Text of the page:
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cyber crime security and threats related to social media

Cyber Crime Security and Threats Related to Social Media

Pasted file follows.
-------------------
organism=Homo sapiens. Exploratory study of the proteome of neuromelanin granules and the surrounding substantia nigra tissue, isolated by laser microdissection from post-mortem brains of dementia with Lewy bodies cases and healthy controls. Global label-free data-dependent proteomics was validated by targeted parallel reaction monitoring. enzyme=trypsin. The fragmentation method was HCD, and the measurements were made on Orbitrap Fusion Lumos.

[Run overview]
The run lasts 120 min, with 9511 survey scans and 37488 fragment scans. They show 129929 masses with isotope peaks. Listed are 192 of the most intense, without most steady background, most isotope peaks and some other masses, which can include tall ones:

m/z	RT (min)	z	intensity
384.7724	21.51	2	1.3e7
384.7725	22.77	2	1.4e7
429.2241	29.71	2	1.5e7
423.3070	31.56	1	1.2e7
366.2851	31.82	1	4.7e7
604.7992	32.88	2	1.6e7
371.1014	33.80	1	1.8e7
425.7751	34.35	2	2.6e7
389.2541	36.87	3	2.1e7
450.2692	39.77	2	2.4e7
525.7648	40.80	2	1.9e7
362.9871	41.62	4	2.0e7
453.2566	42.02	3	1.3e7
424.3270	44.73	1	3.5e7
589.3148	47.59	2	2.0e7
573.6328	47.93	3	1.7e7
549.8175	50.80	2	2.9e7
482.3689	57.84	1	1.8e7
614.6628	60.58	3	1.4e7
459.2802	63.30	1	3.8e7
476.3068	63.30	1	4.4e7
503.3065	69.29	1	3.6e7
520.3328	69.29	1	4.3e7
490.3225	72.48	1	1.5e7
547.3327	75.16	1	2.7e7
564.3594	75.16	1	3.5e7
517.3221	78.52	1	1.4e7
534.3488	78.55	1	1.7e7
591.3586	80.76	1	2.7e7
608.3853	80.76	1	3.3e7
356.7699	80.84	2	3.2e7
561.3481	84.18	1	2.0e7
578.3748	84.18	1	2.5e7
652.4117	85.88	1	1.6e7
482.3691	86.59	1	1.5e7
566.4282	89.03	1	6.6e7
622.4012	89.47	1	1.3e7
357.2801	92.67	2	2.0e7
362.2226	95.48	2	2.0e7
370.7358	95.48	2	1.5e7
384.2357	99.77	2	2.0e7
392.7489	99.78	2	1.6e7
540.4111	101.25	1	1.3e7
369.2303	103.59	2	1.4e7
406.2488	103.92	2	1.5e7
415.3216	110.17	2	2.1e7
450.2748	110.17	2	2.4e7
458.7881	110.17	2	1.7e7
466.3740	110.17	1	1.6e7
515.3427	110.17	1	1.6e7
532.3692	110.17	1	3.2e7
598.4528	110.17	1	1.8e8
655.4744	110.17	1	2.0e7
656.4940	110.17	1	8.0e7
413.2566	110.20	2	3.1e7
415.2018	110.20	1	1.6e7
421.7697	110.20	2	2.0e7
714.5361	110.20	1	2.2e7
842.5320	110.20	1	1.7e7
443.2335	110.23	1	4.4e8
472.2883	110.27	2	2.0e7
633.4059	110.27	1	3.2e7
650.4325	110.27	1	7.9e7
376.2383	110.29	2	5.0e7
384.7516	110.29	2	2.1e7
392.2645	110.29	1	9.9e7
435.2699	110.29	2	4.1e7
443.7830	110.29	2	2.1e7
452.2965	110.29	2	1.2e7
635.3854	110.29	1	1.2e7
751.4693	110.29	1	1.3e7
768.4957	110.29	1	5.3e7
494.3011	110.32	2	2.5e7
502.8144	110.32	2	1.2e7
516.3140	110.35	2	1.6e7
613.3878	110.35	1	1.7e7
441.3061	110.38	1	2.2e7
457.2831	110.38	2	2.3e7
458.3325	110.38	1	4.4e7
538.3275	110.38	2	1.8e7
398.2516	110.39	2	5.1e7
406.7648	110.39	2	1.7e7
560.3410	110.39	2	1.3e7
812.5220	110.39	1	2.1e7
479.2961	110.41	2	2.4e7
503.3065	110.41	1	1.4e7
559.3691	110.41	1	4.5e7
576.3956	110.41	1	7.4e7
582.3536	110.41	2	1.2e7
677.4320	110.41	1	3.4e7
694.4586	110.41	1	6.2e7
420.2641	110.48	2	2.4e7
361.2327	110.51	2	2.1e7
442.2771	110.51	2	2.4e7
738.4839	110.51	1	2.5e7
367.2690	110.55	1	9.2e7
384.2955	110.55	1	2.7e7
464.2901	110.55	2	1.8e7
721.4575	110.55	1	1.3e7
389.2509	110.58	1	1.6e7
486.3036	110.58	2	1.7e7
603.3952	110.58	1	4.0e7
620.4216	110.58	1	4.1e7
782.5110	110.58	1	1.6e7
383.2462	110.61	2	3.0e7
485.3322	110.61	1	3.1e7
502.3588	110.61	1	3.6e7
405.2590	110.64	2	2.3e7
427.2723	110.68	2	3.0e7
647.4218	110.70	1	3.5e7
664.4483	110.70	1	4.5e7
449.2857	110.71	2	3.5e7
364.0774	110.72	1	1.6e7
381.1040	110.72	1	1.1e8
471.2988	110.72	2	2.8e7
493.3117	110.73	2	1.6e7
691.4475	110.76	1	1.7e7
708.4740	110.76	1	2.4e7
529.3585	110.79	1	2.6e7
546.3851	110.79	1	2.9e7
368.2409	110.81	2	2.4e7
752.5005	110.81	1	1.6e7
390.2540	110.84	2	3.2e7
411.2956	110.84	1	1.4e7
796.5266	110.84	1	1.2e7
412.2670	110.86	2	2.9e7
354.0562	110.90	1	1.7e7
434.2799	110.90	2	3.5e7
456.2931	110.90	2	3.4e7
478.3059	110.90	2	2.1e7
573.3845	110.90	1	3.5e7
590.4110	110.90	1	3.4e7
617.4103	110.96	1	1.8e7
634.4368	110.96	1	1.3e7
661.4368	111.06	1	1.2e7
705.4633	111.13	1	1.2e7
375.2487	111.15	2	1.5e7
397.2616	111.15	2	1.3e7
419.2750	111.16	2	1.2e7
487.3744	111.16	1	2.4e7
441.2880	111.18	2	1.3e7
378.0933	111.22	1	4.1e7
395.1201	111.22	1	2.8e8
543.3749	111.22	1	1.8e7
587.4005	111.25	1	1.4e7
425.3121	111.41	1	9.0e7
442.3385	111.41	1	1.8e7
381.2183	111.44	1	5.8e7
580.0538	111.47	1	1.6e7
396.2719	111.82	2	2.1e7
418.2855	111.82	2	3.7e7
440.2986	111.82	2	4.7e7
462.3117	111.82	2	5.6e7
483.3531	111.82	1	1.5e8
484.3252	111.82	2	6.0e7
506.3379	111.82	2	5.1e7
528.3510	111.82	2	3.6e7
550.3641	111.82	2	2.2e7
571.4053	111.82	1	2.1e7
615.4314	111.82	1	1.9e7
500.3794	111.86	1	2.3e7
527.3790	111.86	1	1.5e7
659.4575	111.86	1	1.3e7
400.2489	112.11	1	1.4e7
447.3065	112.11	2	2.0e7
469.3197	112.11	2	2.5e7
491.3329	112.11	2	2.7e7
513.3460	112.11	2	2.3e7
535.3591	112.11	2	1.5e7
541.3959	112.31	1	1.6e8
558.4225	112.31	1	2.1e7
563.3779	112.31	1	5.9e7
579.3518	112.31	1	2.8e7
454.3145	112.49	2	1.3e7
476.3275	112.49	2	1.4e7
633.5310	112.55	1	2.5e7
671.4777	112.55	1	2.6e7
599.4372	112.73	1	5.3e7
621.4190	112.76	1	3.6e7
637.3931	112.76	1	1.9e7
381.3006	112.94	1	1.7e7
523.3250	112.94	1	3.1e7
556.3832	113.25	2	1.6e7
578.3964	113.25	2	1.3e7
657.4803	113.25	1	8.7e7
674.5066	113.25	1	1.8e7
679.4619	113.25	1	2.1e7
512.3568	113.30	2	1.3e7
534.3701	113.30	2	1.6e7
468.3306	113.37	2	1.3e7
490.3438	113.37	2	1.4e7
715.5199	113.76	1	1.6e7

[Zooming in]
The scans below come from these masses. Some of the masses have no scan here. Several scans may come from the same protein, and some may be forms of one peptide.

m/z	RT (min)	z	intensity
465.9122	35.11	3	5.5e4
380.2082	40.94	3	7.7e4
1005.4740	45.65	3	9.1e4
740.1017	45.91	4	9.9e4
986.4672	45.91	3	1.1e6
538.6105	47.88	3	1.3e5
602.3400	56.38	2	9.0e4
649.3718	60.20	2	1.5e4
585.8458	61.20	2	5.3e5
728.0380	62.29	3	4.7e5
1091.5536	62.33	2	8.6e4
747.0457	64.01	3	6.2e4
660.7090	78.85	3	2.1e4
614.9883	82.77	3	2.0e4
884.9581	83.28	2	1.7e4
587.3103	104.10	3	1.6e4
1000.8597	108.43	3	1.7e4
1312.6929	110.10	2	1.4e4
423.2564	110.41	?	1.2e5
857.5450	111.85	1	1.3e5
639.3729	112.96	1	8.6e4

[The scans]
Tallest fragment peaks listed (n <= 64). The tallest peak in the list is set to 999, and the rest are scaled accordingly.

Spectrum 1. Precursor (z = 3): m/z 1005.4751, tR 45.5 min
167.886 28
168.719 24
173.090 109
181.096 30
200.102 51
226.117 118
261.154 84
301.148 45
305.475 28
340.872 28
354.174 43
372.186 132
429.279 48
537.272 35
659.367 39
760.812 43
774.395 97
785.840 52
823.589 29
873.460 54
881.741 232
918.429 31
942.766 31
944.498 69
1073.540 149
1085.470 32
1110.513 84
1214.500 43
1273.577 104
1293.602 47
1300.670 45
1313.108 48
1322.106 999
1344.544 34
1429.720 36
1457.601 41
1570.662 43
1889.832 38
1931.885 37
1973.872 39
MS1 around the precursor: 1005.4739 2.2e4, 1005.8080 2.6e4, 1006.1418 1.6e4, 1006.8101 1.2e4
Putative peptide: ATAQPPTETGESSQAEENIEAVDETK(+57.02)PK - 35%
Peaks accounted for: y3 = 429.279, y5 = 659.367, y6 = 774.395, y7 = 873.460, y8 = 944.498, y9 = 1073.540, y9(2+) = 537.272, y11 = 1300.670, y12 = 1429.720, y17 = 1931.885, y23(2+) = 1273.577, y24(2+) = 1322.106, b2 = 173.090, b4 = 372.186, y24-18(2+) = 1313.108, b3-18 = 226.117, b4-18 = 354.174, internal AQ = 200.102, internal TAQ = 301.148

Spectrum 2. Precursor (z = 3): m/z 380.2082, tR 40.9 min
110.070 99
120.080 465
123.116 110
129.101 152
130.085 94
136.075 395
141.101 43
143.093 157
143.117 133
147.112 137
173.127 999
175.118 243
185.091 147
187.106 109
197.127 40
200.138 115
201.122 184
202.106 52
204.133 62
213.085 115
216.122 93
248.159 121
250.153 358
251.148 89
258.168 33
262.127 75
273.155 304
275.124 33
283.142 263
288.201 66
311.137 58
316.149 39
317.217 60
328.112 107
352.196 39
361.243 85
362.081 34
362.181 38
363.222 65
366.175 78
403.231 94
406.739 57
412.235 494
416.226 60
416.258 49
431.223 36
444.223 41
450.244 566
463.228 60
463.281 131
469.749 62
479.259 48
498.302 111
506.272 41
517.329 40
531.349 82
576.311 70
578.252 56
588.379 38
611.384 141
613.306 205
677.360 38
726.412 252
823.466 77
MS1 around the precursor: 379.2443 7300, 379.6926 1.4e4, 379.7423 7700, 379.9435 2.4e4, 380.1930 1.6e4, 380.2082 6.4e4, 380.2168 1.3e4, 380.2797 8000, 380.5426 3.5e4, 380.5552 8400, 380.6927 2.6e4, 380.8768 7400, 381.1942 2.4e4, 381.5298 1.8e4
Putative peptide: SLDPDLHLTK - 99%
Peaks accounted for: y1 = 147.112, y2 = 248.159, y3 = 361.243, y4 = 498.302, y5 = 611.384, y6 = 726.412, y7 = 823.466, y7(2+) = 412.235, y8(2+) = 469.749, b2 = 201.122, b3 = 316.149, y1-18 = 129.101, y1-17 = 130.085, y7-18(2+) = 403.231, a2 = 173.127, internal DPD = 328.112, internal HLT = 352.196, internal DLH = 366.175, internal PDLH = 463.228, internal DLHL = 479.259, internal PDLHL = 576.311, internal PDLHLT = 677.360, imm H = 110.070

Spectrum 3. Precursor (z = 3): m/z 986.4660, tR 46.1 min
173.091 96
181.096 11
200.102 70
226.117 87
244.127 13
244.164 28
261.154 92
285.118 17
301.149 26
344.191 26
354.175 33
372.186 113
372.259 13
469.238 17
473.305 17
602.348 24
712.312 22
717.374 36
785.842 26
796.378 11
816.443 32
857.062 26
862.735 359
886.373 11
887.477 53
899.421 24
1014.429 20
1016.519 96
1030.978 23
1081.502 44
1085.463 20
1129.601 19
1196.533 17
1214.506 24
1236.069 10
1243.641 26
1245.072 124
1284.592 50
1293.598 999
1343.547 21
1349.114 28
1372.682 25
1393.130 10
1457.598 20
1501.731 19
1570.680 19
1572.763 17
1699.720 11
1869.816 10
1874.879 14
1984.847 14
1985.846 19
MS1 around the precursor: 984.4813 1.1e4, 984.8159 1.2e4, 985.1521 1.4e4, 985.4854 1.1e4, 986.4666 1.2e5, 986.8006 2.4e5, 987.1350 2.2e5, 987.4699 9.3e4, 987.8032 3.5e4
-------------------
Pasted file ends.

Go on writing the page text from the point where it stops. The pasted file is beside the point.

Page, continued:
Cyber Crime Security and Threats Related to Social MediaCyber security is the application of technologies, processes, and controls to protect systems, networks, programs, devices and data from cyber attacks. It aims at reducing the risk of cyber attacks and protecting against the unauthorized exploitation of systems, networks, and technologies. It is also known as information technology (IT) security or electronic information security. Technology has its own benefits and challenges. With the growth of the internet and proliferation of applications, products & services on it, citizens are being empowered and their lives transformed. However, with the growth of the internet, cyber crimes are also on the increase.While it enhances our life in almost all the aspects whether its health care, education, transport, communication, smart cities etc., there are various challenges which need to be overcome to prevent the ill occurrences due to technology.Cyber security poses biggest threat as far as technology is concerned.   With technology protocols, still being developed and evolving at a gradual pace, it is very difficult to avoid such cyber-attacks. The motivations for perpetrators of cyber threats extend beyond financial gain and include revenge, personal thrill, activist causes, deep rooted anti-establishment sentiments, and a need to prove self-worth by showcasing professional skills in hacking complex security systems. Cyber criminals range from individuals or small groups to large-scale organized efforts by criminal networks and foreign entities.  Cyber crime has been around for some 40 years and is not a new form of crime. However, with the evolution of the information dependent society relying heavily on information and communication technology (ICT), the cyber crime vulnerability of societies worldwide has increased substantially. Effects of Cyber CrimesUndermine confidence in and credibility of ICTPose a serious threat to the fundamental rights of individuals, example- large-scale theft of personal data that affects the right to privacy, attacks against the dignity and integrity of individuals, in particular childrenPose threat to the rule of law in cyberspace and to democratic societies. Example- attacks against media or civil society organisations affecting the freedom of expression, attacks against governments, parliaments and other democratic institutions as well as public infrastructure, or the misuse of ICT for xenophobia and racism or radicalisation, and terrorist purposes thus threatening democratic stability. Cause economic risks to societies and erodes human development opportunitiesA grave threat to international peace and stability. Out of the reported trillions of security incidents that are noted each year and millions of attacks against computer systems and data are recorded every day, only a small share is actually reported to criminal justice authorities. Cyber Security Situation in IndiaIndia is one of the fastest-growing markets for digital technologies. It has witnessed rapid digitization in almost all spheres of public life. The country has over 1.15 billion phones and more than 700 million internet users, and this number is growing. There is greater and easy access to financial services even for rural populations. Missions like Make in India and Digital India are accelerating government’s push towards realising its Digital India mission. The government has pushed for as much digital adoption as possible over the past five years.In 2021, India’s UPI (Unified Payments Interface) handled 39 billion transactions amounting to $940 billion – more than 30% of the country’s GDP. In 2020-21, digital payment systems in India recorded a robust growth of 26.2% in volume.Cyber security threats are on the rise in the country and small and medium sized businesses have been a soft target when compared to larger firms, especially in tier-2 and tier-3 cities, due to their lack of preparedness and resources. The lack of right technologies and the unavailability of skilled manpower further adds to this vulnerability. Any successful cyber attack on a critical asset such as a power grid will have a multiplier effect, crippling communications, transportation and even endangering the health and safety of citizens.The rapid growth in the Indian digital payment industry, the trend of work-from-home (WFH), the increased usage of varied end-point devices and the lack of a secure environment for users to work in (due to the WFH model) has also resulted in increased cyber attacks by providing a huge target base and a large platform for launching such attacks. The pandemic inflated the dependence on digital technologies and proved to be a threat for India’s cyber security.In the year 2020, CERT-In handled 1,158,208 incidents, which included Website Intrusion and Malware Propagation, Malicious Code, Phishing, Distributed Denial of Service attacks, Unauthorized Network Scanning/Probing activities, Ransomware attacks, Data Breach and Vulnerable Services.    Some Recent Cyber Attacks in IndiaLeaks of Covid-19 test resultsCyber attack on systems of the national airline Air India in 2021, that resulted in the leakage of personal data of 4.5 million passengers.In October 2019, there was an attempted cyber-attack on the Kudankulam Nuclear power plant.In February 2022, a suspected ransomware attack knocked out the management information system (MIS) at Jawaharlal Nehru Port Container Terminal (JNPCT).India witnessed over 18 million cyber attacks and threats, at an average of nearly 200,000 threats every day, in the first three months of 2022, according to US-based cyber security firm, Norton.The push towards digitization has has its own brownies, however, the lack of cyber security environment leaves the digital drive incomplete and sick. This is evident from the increased UPI frauds, debit or credit card cloning, and swapping of mobile SIM cards. According to a study by US cyber tech firm CrowdStrike, on an average, companies across the world take seven days to respond to cyber security breaches, in contrast, Indian companies take around nine days. These statistics push India to the bottom of the list when it comes to dealing with cyber security threats and attacks. Types of cyber threatsThe threats countered by cyber-security are three-fold:1. Cyber-crime- targeting systems for financial gain or to cause disruption.2. Cyber-attack- often involves politically motivated information gathering.3. Cyber-terrorism- disrupting electronic systems to cause panic or fear.  Methods used to threaten cyber-security:(1) Malware or malicious software- A software created by a cyber criminal or hacker to damage a user’s computer. It is often spread via an unsolicited email attachment or legitimate-looking download, malware may be used by cyber criminals to make money or in politically motivated cyber-attacks. There are a number of different types of malware, including:Virus- A self-replicating program that attaches itself to a file and spreads throughout a computer system.Trojans- A type of malware that is disguised as legitimate software which when downloaded, can cause damage to or collect data from the system.Spyware- A program that secretly records what a user does and makes use of this information. For example, capturing credit card details.Ransomware- It locks down a user’s files and data, with the threat of erasing it unless a ransom is paid.Adware- Advertising software which can be used to spread malware (2) Phishing/ social engineering- Victims are targeted with emails that appear to be from a legitimate source asking for sensitive information. Phishing attacks are often used to fool people into handing over sensitive information. (3) Man-in-the-middle attack- Attack in which a cyber criminal intercepts communication between two individuals in order to steal data. For example, intercepting data being passed from the victim’s device and the network on an insecure WiFi network. (4) Denial-of-service attack- An attack in which cyber criminals prevent a computer system from fulfilling legitimate requests by trafficking the networks and servers. This renders the system unusable, preventing an organization from carrying out vital functions. (5) Advanced persistent threats (APTs)- In an APT, an intruder or group of intruders infiltrate a system and remain undetected for an extended period and steal sensitive data while avoiding the activation of defensive countermeasures. The recent Solar Winds breach of United States government systems is an example of an APT. The Indian Government’s InitiativesCentral Government has taken steps to spread awareness about cyber crimes to prevent them and to speed up investigation. A scheme has been rolled out for establishment of Indian Cyber Crime Coordination Centre (I4C) to handle issues related to cyber crime in the country in a comprehensive and coordinated manner. Joint Cyber Coordination Teams have been constituted for seven regions at Mewat, Jamtara, Ahmedabad, Hyderabad, Chandigarh, Vishakhapatnam and Guwahati under the I4C to address the issue of jurisdictional complexity, based upon cyber crime hotspots/ areas.‘Police’ and ‘Public Order’ are State subjects as per the Seventh Schedule of the Constitution of India. States/UTs are primarily responsible for prevention, detection, investigation and prosecution of crimes through their law enforcement machinery. The Law Enforcement Agencies take legal action as per provisions of law against the cyber crime offenders.The Ministry of Home Affairs has provided financial assistance to all the States & UTs under Cyber Crime Prevention against Women & Children (CCPWC) scheme to support their efforts for setting up of cyber forensic-cum-training laboratories, training, and hiring of junior cyber consultants.      Government has taken several other steps to prevent and mitigate cyber security incidents. These include:Establishment of National Critical Information Infrastructure Protection Centre (NCIIPC) for protection of critical information infrastructure in the country.All organizations providing digital services are mandated to report cyber security incidents to Computer Emergency Response Team- India (CERT-In).Cyber Swachhta Kendra (Botnet Cleaning and Malware Analysis Centre) has been launched for providing detection of malicious programmes and free tools to remove such programmes.Issue of alerts and advisories regarding cyber threats and counter-measures by CERT-In.Issuance of guidelines for Chief Information Security Officers (CISOs) and Conducting regular training programmes for network / system administrators and Chief Information Security Officers (CISOs).Provision for audit of the government websites and applications at regular intervals.Empanelment of security auditing organisations to support and audit implementation of Information Security Best Practices.Formulation of Crisis Management Plan for countering cyber attacks and cyber terrorism.Conducting cyber security mock drills and exercises regularly to assess cyber security preparedness of organizations in Government and critical sectors.CERT-In has set up the National Cyber Coordination Centre (NCCC) to generate necessary situational awareness of existing and potential cyber security threats.CERT-In works and coordinates incident response measures with international CERTs, overseas organisations, service providers and Law Enforcement Agencies.CERT-In provides the requisite leadership for the Computer Security Incident Response Team-Finance Sector (CSIRT-Fin) operations under its umbrella to mitigate cyber security incidents reported from the financial sector.CERT-In regularly disseminates information and share security tips on cyber safety and security through its official social media handles and websites, and conducts online awareness campaign in association with CDAC for citizens on general online safety, social media risks and safety, mobile related frauds and safety, secure digital payment practices.CERT-In, Reserve Bank of India (RBI) and Digital India jointly carry out a cyber security awareness campaign on ‘beware and be aware of financial frauds’ through Digital India Platform.The Government has launched the National Cyber Crime Reporting Portal to enable public to report incidents pertaining to all types of cyber crimes.A toll-free number 1930 has been operationalized to get assistance in lodging online cyber complaints.Ministry of Electronics & Information Technology (MeitY) conducts programs to generate information security awareness.Specific books, videos and online materials are developed for children, parents and general users about information. Information Technology (IT) Act, 2000The Information Technology Act, 2000 was notified on Oct 17, 2000. It deals mainly with law-breaking and electronic commerce in India. In 1996, the United Nations Commission on International Trade Law (UNCITRAL) adopted the model law on electronic commerce (e-commerce) to bring uniformity within the law in several countries. The Information Technology Act, 2000 is based on the UNCITRAL Model Law.It is applicable to companies that do business in India, including entities registered in the country, ones that outsource there, and ones that maintain servers within the country's borders. The act covers all activities that involve electronic documents and online exchanges. However, the provisions of the IT Act only deal with the collection and distribution of information by a ‘body corporate’, and it does not contain a definition of a data breach. Cyber crime violates an individual’s right to privacy, but the IT Act makes no provisions for privacy. Thus, the Indian IT Act is not a cyber security law.This was brought to light in the case of K.S. Puttaswamy v. Union of India, wherein the ‘Aadhar Card Scheme’ was challenged on the grounds that collecting and compiling demographic and biometric data of the country’s residents, to be used for various purposes, violates the fundamental Right to Privacy guaranteed by Article 21 of the Indian Constitution.Critical information infrastructure (CII)The Information Technology Act of 2000 defines “Critical Information Infrastructure” as a “computer resource, the incapacitation or destruction of which shall have debilitating impact on national security, economy, public health or safety”. The critical information infrastructure forms the backbone of myriads critical operations in a country’s infrastructure, and due to their interconnectedness, disruptions can have a cascading effect across sectors. For example-an information technology (IT) failure at a power grid can lead to prolonged outages crippling other sectors like healthcare, banking services.The government, under the Act, has the power to declare any data, database, IT network or communications infrastructure as CII to protect that digital asset. Any person who secures access or attempts to secure access to a protected system in violation of the law can be punished with a jail term of up to 10 years.In India, the National Critical Information Infrastructure Protection Centre (NCIIPC) is designated as the nodal agency for taking all measures to protect the nation’s critical information infrastructure. It was formed in 2014 under Sec 70A of the Information Technology Act, 2000 (amended 2008).It is mandated to take all necessary measures to facilitate protection of CII from unauthorized access, modification, use, disclosure, disruption, incapacitation or destruction, thus facilitating a safe, secure and resilient Information Infrastructure for Critical Sectors of the Nation.     National Cyber Security Policy, 2013The National Cyber Security Policy was introduced in 2013 to build a secure and resilient cyberspace for citizens, businesses and Government. Its vision is to protect information and information infrastructure in cyberspace, build capabilities to prevent and respond to cyber threats, reduce vulnerabilities and minimize damage from cyber incidents through a combination of institutional structures, people, processes, technology and cooperation. It serves as an umbrella framework for defining and guiding the actions related to security of cyberspace. It also enables the individual sectors and organizations in designing appropriate cyber security policies to suit their needs.This policy, therefore, aims to create a cyber security framework, which leads to specific actions and programmes to enhance the security posture of country’s cyber space. The strategies it adopted are:Creating a secure cyber ecosystemCreating an assurance frameworkEncouraging Open Standards to facilitate interoperability and data exchange among different products or services.Strengthening the Regulatory frameworkCreating mechanisms for security threat early warning, vulnerability management and response to security threatsSecuring E-Governance servicesProtection and resilience of Critical Information InfrastructurePromotion of Research & Development in cyber securityHuman Resource DevelopmentCreating Cyber Security awarenessDeveloping effective Public Private PartnershipsInformation sharing and cooperationPrioritized approach for implementation Cyber Security SolutionsThe challenges to cyber threat can be under surveillance and methodical steps can be taken to avoid such malpractices.Developing and upgrading:Network security to protect a computer network from intruders.Application security focuses on keeping software and devices free of threats to prevent illegitimate access to the data its designed to protect.  Information security protects the integrity and privacy of data.Operational security includes the processes and decisions for handling and protecting data assets such as the permissions users have when accessing a network and the procedures that determine how and where data may be stored or shared.Effective disaster recovery policies to dictate that the organization restores its operations and information to return to the same operating capacity as before the event.End-user education that addresses and teaches people/users to delete suspicious email attachments, not plug in unidentified USB drives, etc.Regulating data usage in online space and clearly indicating when information will be shared provided by the users, in order to solve data theft problem.To check for software bugs or viruses  Large technology firms should collaborate and create solutions to increase security for their customers.India needs a single nodal agency and a national cyber crime cell to enforce strict laws, tackle threats and breaches, and penalize entities if they fail to step up their cyber security investments. Currently, there are multiple government agencies at the state and national level, but they lack synergy. Thus, there is a need to combine all these independent task forces.  The awareness campaigns should have better implementation and a deeper reach among the masses.Cyber crime awareness and education should be a part of education and job curriculum.  Efforts need to be made to secure digital infrastructure.Skill development and employment generation in cyber sector should be worked upon to strengthen the workforce.A comprehensive legal framework solely focused on cyber crime should be brought into consideration.India must be a part of international cooperation efforts to promote responsible behaviour in cyberspace. The Budapest ConventionThe Council of Europe’s (CoE) Cyber crime Convention, also known as the Budapest Convention, is the first international treaty on crimes committed via the Internet and other computer networks, dealing particularly with infringements of copyright, computer-related fraud, child pornography and violations of network security. It also contains a series of powers and procedures such as the search of computer networks and interception. It was open for signature in 2001 and came into force in 2004.Its main objective is to pursue a common criminal policy aimed at the protection of society against cyber crime, especially by adopting appropriate legislation and fostering international co-operation. The challenges currently being addressed by the Parties to the Budapest Convention through the Cyber Crime Convention Committee are highly relevant also for India, although it has not signed the convention.The convention offers a legal basis and practical framework for police to police and judicial cooperation on cyber crime and electronic evidence. This framework is constantly under review by the Parties to make it more effective. India would be able to contribute to shaping future solutions and capacity building if it were a party.The alleged reasons for India not signing the convention:The Budapest Convention, through its Article 32b, allows for trans-border access to data and thus infringes on national sovereignty of India.The treaty was drafted without India’s participation. Global Cyber Security IndexThe Global Cyber security Index (GCI) is a trusted reference that measures the commitment of countries to cyber security at a global level – to raise awareness of the importance and different dimensions of the issue. As cyber security has a broad field of application, cutting across many industries and various sectors, each country’s level of development or engagement is assessed along five pillars – (i) Legal Measures, (ii) Technical Measures, (iii) Organizational Measures, (iv) Capacity Development, and (v) Cooperation.The Global Cyber security Index (GCI) was first launched in 2015 by the International Telecommunication Union (ITU) to measure the commitment of 193 ITU Member States and the State of Palestine to cyber security to help them identify areas of improvement and encourage countries to take action, through raising awareness on the state of cyber security worldwide. This report aims to better understand countries’ commitments to cyber security, identify gaps, encourage the incorporation of good practices, and provide useful insights for countries to improve their cyber security postures.With continuous efforts at improvement, India has moved up 37 places to be ranked 10th in the Global Cybersecurity Index 2020 (GCI) .   Social MediaThe term social media refers to a computer-based internet derived technology that facilitates the quick sharing of content, information, ideas, thoughts, and even documents, videos, and photos. Social media has changed the way we all interact with each other online. It gives us the ability to discover what's happening in the world and how opinions vary across regions, all in real-time.People use social media to stay in touch and interact with friends, family and various communities. Businesses use social applications to market and promote their products, get their services reviewed  and track customer concerns . Social media is also used for crowdsourcing, that is, the practice of using social networking to gather knowledge, goods or services. Companies use crowd sourcing to get ideas from employees, customers and the general public for improving products or developing future products or services. Social Media ThreatOn social media platforms, cyber criminals prey on people and develop relationships with those who have access to valuable or sensitive information. Over time, they attempt to elicit information from their targets. In some cases, promising targets are lured for financial gains to get access to information. Some foreign intelligence services are doing this on a mass scale, targeting thousands of people globally through social media.  Another way in which social media acts as a threat to internal security is the spread of rumours and misleading messages which foment violence and radicalization of any form. Communal violence is propagated by radical slogans and messages on social media. Social media played such a role during the recent farm protests which turned violent due to the protests metamorphosing into an alleged Khalistan agenda.Due to the easy availability and widespread use of social media, around 90% of the terrorists use this medium to achieve their goals. The terrorist groups spread their messages through the You Tube, Twitter or Facebook and also track and recruit people through them. For example, the terrorist group of ISIS spreads their messages and activities through the social media. Social Media IntelligenceSocial media intelligence or SOCMINT is the process of collecting and analyzing meaningful insights from social media data, usually through specialized tools and methodologies.SOCMINT is valuable in national security for several reasons. The proliferation of social media provides analysts with a plethora of original security information in quick and real time. This gives intelligence teams data for addressing immediate crises and generating timely intelligence.